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The demise of public rose gardens & demise of pesticide bans

The demise of public rose gardens in Windsor Ontario and Coquitlam B.C. is a terrible shame; and the demise of pesticide bans in various municipalities is encouraging
by Art Drysdale
by Art Drysdale


Art Drysdale, a life-long resident of Toronto and a horticulturist well known all across Canada, is now a resident of Parksville, British Columbia on Vancouver Island, just north of Nanaimo. He has reno-vated an old home and has a new garden there. His radio gardening vignettes are heard in south-western Ontario over radio station Easy 101 FM out of Tillsonburg at 2 PM weekdays.

Art also has his own website at

January 8, 2017

Above, One shot each of the public rose gardens in Coquitlam B.C. and Windsor Ontario; one of the most famous public rose gardens is that of the Royal National Rose Society in England; and the largest rose garden in Japan. Below, a famous southern rose garden, that of Tyler, Texas; one of many excellent rose gardens in New Zealand; and part of the Portland, Oregon rose garden.




A review of the history books will reveal that the Windsor riverfront parks in 1959 measured 1,500 feet. It was at this point that Mr. Harry Brumpton, was appointed as the Commissioner of Parks and Recreation.

Over the next 22 years, Windsor’s riverfront expanded to over three miles. Until his retirement in 1982, Mr. Brumpton’s motivation and goal was to secure every possible foot of riverfront property for park conversion and easy access to the river for use by the citizens of Windsor.

It was his theory that lacking mountains or oceans, the river was Windsor’s only natural feature to be preserved for its uniqueness and the enjoyment of future generations. There has been a lot of time, money and effort expended by past politicians, city administration, and Parks staff to preserve this precious green space.

On March 5th, 2012, in the City of Coquitlam, British Columbia, Councillor Bev Welsh had the temerity to ask for an exception status for the [city’s] Centennial Rose Garden, a local tourist attraction and wedding venue that boasts 800 plants and 60 varieties of roses.

Coquitlam is currently proposing a needless, senseless and malicious prohibition against pest control products used in the Urban Landscape.

If Coquitlam is somehow concerned about the use of so-called ‘potential carcinogens’ for the purposes of the mere cosmetic enhancement for the appearance of lawns, it should also be concerned about the alleged deadly effects of pesticide-treated rose gardens.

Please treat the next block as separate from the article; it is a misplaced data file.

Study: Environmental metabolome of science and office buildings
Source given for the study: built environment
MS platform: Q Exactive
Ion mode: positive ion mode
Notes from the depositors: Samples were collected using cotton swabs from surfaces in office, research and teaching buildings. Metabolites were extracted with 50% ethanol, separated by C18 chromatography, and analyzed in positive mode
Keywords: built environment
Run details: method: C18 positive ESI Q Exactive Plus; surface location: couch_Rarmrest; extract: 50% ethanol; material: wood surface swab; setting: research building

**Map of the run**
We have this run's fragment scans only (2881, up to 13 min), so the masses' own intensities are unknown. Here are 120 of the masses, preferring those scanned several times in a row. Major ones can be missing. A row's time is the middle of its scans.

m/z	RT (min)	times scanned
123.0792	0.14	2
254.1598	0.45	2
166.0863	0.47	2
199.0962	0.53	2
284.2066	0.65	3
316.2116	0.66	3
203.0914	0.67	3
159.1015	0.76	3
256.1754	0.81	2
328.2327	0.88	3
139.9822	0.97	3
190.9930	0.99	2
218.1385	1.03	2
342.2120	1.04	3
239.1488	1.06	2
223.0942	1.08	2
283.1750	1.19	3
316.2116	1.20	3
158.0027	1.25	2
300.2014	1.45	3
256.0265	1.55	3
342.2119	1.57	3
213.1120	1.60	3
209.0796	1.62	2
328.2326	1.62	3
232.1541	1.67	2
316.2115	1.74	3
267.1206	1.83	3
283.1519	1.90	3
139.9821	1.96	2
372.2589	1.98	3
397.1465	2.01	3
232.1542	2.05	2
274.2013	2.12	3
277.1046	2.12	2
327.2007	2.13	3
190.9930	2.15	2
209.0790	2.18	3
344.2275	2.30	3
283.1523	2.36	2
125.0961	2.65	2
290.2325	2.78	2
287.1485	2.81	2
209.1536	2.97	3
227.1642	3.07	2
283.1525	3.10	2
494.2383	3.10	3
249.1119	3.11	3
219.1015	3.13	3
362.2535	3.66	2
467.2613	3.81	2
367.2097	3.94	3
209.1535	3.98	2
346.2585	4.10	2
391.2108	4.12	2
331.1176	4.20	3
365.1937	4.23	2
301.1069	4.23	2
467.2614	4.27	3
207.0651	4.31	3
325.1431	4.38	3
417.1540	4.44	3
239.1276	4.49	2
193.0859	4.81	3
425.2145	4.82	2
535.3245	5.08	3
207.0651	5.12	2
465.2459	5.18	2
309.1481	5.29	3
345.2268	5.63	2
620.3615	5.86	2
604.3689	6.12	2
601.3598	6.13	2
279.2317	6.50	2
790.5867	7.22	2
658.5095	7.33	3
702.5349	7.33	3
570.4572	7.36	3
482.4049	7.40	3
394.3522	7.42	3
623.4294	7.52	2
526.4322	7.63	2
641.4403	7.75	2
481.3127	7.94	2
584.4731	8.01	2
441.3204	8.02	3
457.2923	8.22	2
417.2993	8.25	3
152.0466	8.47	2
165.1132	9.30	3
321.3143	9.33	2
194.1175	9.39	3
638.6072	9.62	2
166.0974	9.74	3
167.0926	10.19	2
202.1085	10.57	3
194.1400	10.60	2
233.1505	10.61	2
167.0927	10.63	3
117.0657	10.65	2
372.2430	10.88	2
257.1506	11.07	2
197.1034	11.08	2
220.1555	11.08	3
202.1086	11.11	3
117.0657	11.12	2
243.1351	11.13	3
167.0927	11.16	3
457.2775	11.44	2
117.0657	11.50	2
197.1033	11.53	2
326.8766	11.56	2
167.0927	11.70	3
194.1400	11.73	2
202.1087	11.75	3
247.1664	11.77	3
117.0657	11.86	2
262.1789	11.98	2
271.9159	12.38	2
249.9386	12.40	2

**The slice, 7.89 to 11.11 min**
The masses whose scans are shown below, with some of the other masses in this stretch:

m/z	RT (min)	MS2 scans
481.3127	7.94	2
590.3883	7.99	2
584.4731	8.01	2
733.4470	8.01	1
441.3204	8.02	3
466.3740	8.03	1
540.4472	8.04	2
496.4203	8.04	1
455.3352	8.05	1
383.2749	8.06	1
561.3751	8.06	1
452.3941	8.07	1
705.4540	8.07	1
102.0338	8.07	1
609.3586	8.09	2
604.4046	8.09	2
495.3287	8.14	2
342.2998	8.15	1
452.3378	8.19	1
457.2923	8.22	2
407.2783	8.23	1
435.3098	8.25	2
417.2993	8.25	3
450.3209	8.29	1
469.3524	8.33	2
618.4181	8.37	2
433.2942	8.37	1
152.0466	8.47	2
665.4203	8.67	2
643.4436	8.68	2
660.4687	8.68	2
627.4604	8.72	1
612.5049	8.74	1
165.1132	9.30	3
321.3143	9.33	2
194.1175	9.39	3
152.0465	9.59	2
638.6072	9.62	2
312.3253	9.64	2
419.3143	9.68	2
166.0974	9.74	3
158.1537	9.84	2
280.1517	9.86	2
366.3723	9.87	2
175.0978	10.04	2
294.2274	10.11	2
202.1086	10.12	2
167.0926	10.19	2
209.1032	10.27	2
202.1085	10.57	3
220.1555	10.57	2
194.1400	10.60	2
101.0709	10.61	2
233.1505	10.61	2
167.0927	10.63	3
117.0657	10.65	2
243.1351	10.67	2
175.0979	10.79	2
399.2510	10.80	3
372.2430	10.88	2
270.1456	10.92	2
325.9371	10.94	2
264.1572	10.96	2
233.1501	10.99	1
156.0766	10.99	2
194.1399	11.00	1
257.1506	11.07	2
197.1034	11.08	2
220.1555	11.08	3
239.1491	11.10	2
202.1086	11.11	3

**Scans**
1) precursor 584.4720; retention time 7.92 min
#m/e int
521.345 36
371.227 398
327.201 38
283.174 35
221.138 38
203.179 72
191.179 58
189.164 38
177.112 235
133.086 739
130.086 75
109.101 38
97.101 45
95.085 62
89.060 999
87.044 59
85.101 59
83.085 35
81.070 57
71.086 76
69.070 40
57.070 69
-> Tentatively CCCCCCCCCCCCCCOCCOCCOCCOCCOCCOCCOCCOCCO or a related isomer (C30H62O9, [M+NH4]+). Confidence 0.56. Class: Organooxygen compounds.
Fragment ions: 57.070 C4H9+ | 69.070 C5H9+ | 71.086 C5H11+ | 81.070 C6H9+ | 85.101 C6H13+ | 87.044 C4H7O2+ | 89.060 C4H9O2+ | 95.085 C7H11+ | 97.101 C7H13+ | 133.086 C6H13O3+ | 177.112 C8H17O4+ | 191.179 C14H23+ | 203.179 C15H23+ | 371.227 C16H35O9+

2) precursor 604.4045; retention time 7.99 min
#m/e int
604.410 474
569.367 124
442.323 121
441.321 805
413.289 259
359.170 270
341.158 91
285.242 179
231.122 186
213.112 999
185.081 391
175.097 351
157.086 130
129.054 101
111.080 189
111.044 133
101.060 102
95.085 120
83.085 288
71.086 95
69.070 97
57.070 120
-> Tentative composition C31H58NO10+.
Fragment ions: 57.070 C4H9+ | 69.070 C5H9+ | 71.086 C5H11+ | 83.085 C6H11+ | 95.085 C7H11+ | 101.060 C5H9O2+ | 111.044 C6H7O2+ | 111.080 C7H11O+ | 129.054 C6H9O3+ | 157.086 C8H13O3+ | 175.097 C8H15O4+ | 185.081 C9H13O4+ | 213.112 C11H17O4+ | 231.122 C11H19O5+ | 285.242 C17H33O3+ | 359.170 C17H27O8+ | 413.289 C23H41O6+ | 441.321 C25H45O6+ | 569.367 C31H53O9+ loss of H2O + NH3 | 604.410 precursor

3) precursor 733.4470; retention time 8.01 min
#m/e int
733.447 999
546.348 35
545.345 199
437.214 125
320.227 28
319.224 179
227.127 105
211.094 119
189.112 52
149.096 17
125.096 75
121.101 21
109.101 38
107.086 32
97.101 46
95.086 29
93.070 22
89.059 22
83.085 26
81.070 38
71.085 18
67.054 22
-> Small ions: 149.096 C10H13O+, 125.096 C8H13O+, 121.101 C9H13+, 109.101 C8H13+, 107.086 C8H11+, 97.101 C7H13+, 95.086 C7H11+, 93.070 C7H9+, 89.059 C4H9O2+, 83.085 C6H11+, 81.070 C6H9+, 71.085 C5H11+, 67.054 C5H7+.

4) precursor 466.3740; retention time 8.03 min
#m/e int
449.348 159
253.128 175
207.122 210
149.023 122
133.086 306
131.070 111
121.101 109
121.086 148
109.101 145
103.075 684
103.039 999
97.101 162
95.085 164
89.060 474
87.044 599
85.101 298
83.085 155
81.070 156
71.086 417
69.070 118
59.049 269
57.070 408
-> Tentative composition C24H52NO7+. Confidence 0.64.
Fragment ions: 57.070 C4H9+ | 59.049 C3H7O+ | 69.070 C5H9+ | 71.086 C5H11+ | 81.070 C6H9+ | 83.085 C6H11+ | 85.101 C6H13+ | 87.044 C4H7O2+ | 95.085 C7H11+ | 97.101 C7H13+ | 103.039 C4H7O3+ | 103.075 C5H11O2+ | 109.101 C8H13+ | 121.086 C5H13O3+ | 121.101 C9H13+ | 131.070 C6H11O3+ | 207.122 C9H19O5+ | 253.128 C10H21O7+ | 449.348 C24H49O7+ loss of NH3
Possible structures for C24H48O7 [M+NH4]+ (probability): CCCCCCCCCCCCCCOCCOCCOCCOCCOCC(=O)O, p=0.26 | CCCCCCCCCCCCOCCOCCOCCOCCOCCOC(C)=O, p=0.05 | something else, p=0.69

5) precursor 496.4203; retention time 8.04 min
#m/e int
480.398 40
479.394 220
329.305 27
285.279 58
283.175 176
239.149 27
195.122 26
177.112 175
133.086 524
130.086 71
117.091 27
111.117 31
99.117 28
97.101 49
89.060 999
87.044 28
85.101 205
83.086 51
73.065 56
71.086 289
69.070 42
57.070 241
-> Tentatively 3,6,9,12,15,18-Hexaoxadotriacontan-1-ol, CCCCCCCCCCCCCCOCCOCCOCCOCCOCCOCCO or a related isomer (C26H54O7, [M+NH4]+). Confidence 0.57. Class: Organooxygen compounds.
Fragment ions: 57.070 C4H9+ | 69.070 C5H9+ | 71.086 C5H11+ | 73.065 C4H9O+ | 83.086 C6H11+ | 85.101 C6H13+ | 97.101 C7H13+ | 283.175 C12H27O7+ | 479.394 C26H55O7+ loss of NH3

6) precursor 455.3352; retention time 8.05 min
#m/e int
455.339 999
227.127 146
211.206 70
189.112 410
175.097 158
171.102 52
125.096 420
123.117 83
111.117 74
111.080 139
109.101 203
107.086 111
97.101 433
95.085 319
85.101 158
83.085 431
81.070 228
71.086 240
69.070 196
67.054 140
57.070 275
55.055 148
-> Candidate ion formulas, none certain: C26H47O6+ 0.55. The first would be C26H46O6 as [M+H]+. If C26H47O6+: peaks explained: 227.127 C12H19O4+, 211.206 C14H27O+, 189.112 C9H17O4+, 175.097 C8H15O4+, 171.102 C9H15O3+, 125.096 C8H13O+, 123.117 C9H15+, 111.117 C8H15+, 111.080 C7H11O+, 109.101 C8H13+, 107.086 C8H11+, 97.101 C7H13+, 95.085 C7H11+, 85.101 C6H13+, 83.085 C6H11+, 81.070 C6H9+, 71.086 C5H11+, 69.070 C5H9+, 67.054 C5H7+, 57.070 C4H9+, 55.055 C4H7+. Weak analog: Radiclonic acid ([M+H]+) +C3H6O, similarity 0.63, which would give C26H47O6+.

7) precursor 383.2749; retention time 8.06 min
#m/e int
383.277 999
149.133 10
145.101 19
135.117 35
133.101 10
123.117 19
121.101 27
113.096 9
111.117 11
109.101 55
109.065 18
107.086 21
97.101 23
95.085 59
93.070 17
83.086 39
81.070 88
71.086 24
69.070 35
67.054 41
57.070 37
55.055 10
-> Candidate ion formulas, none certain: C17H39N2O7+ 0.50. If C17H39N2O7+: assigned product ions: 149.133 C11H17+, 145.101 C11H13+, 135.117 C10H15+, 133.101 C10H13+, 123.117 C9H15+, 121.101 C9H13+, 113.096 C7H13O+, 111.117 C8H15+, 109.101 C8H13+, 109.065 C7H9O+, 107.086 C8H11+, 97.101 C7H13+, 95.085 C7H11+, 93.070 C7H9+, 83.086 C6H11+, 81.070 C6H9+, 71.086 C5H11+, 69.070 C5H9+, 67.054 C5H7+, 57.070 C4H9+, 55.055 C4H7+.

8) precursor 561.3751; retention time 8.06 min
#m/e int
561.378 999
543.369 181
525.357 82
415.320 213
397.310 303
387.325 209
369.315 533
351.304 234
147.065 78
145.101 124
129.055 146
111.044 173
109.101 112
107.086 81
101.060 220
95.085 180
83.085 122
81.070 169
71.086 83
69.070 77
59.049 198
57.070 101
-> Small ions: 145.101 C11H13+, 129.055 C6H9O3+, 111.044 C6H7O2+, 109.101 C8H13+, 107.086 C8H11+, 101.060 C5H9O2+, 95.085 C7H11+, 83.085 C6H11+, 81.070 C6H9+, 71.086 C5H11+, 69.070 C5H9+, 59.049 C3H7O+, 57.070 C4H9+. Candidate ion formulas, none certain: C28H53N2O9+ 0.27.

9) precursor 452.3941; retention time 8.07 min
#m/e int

In other prohibition-stricken jurisdictions, cities like Windsor, Ontario, have found it impossible to maintain its rose gardens without the use of conventional pest control products.

Rose gardens represent the best example of the failure of organic pesticide-free maintenance--the failure of organic pesticide-free-maintenance and the ridiculousness of anti-pesticide prohibition.

Coquitlam’s councillors should go and see Windsor, Ontario, with its dead rose gardens, and its garbage dump green spaces.

The demise of Windsor’s rose gardens represents the catastrophic carnage caused by anti-pesticide prohibition.

My late old friend Harry Brumpton must be turning in his grave!

The same fate now awaits the City of Coquitlam.

* * *

Anne Arundel County is a county located in the U.S. State of Maryland, with a population of almost 540,000.

The county seat is in Annapolis, which is also the capital of Maryland.

Fort George G. Meade is a large U.S. Army post located in the northwest of the county, and it is the home of the National Security Agency (NSA), as well as the United States Naval Academy.

On November 21st, 2016, the Anne Arundel County Council narrowly rejected legislation that would have prohibited against the use of pest control products on county-owned playgrounds.

Council members voted 4-3 against Bill 76-16, legislation which sought to self-impose prohibition against the county’s Recreation and Parks Department.

For the control of invasive weed pests and destructive insect pests, the proposed prohibition would have only allowed ineffective [non-chemical] green alternative pesticides--conventional and effective pest control products would have been prohibited.

For my final example this week, I’ll switch back to Canada—specifically to Vancouver Island, just less than a couple of hours north of our location here in Parksville. Campbell River is the name of the municipality. Campbell River’s concerns are unfounded—the effect of Glyphosate on health is a myth!

On May 16th, 2016, the United Nations announced its assessment that Glyphosate is unlikely to cause cancer in people and that Glyphosate is unlikely to pose a carcinogenic risk to humans exposed to it through food! The United Nations’ Food and Agriculture Organization (FAO) and World Health Organization (WHO) have looked at ALL pertinent published and unpublished studies to assess the health risk to consumers from dietary exposure to Glyphosate residues in food.

On June 28th, 2016, the European Union announced its approval for Glyphosate. After months of lobbying and member state indecision, the European Union replaced a previous proposal to renew the licence for Glyphosate for up to 15 years with a suggested 12- to 18-month extension pending further scientific study.

The trends against pesticide bans and restrictions are relentless and unceasing. No one wants this damn ban nonsense!  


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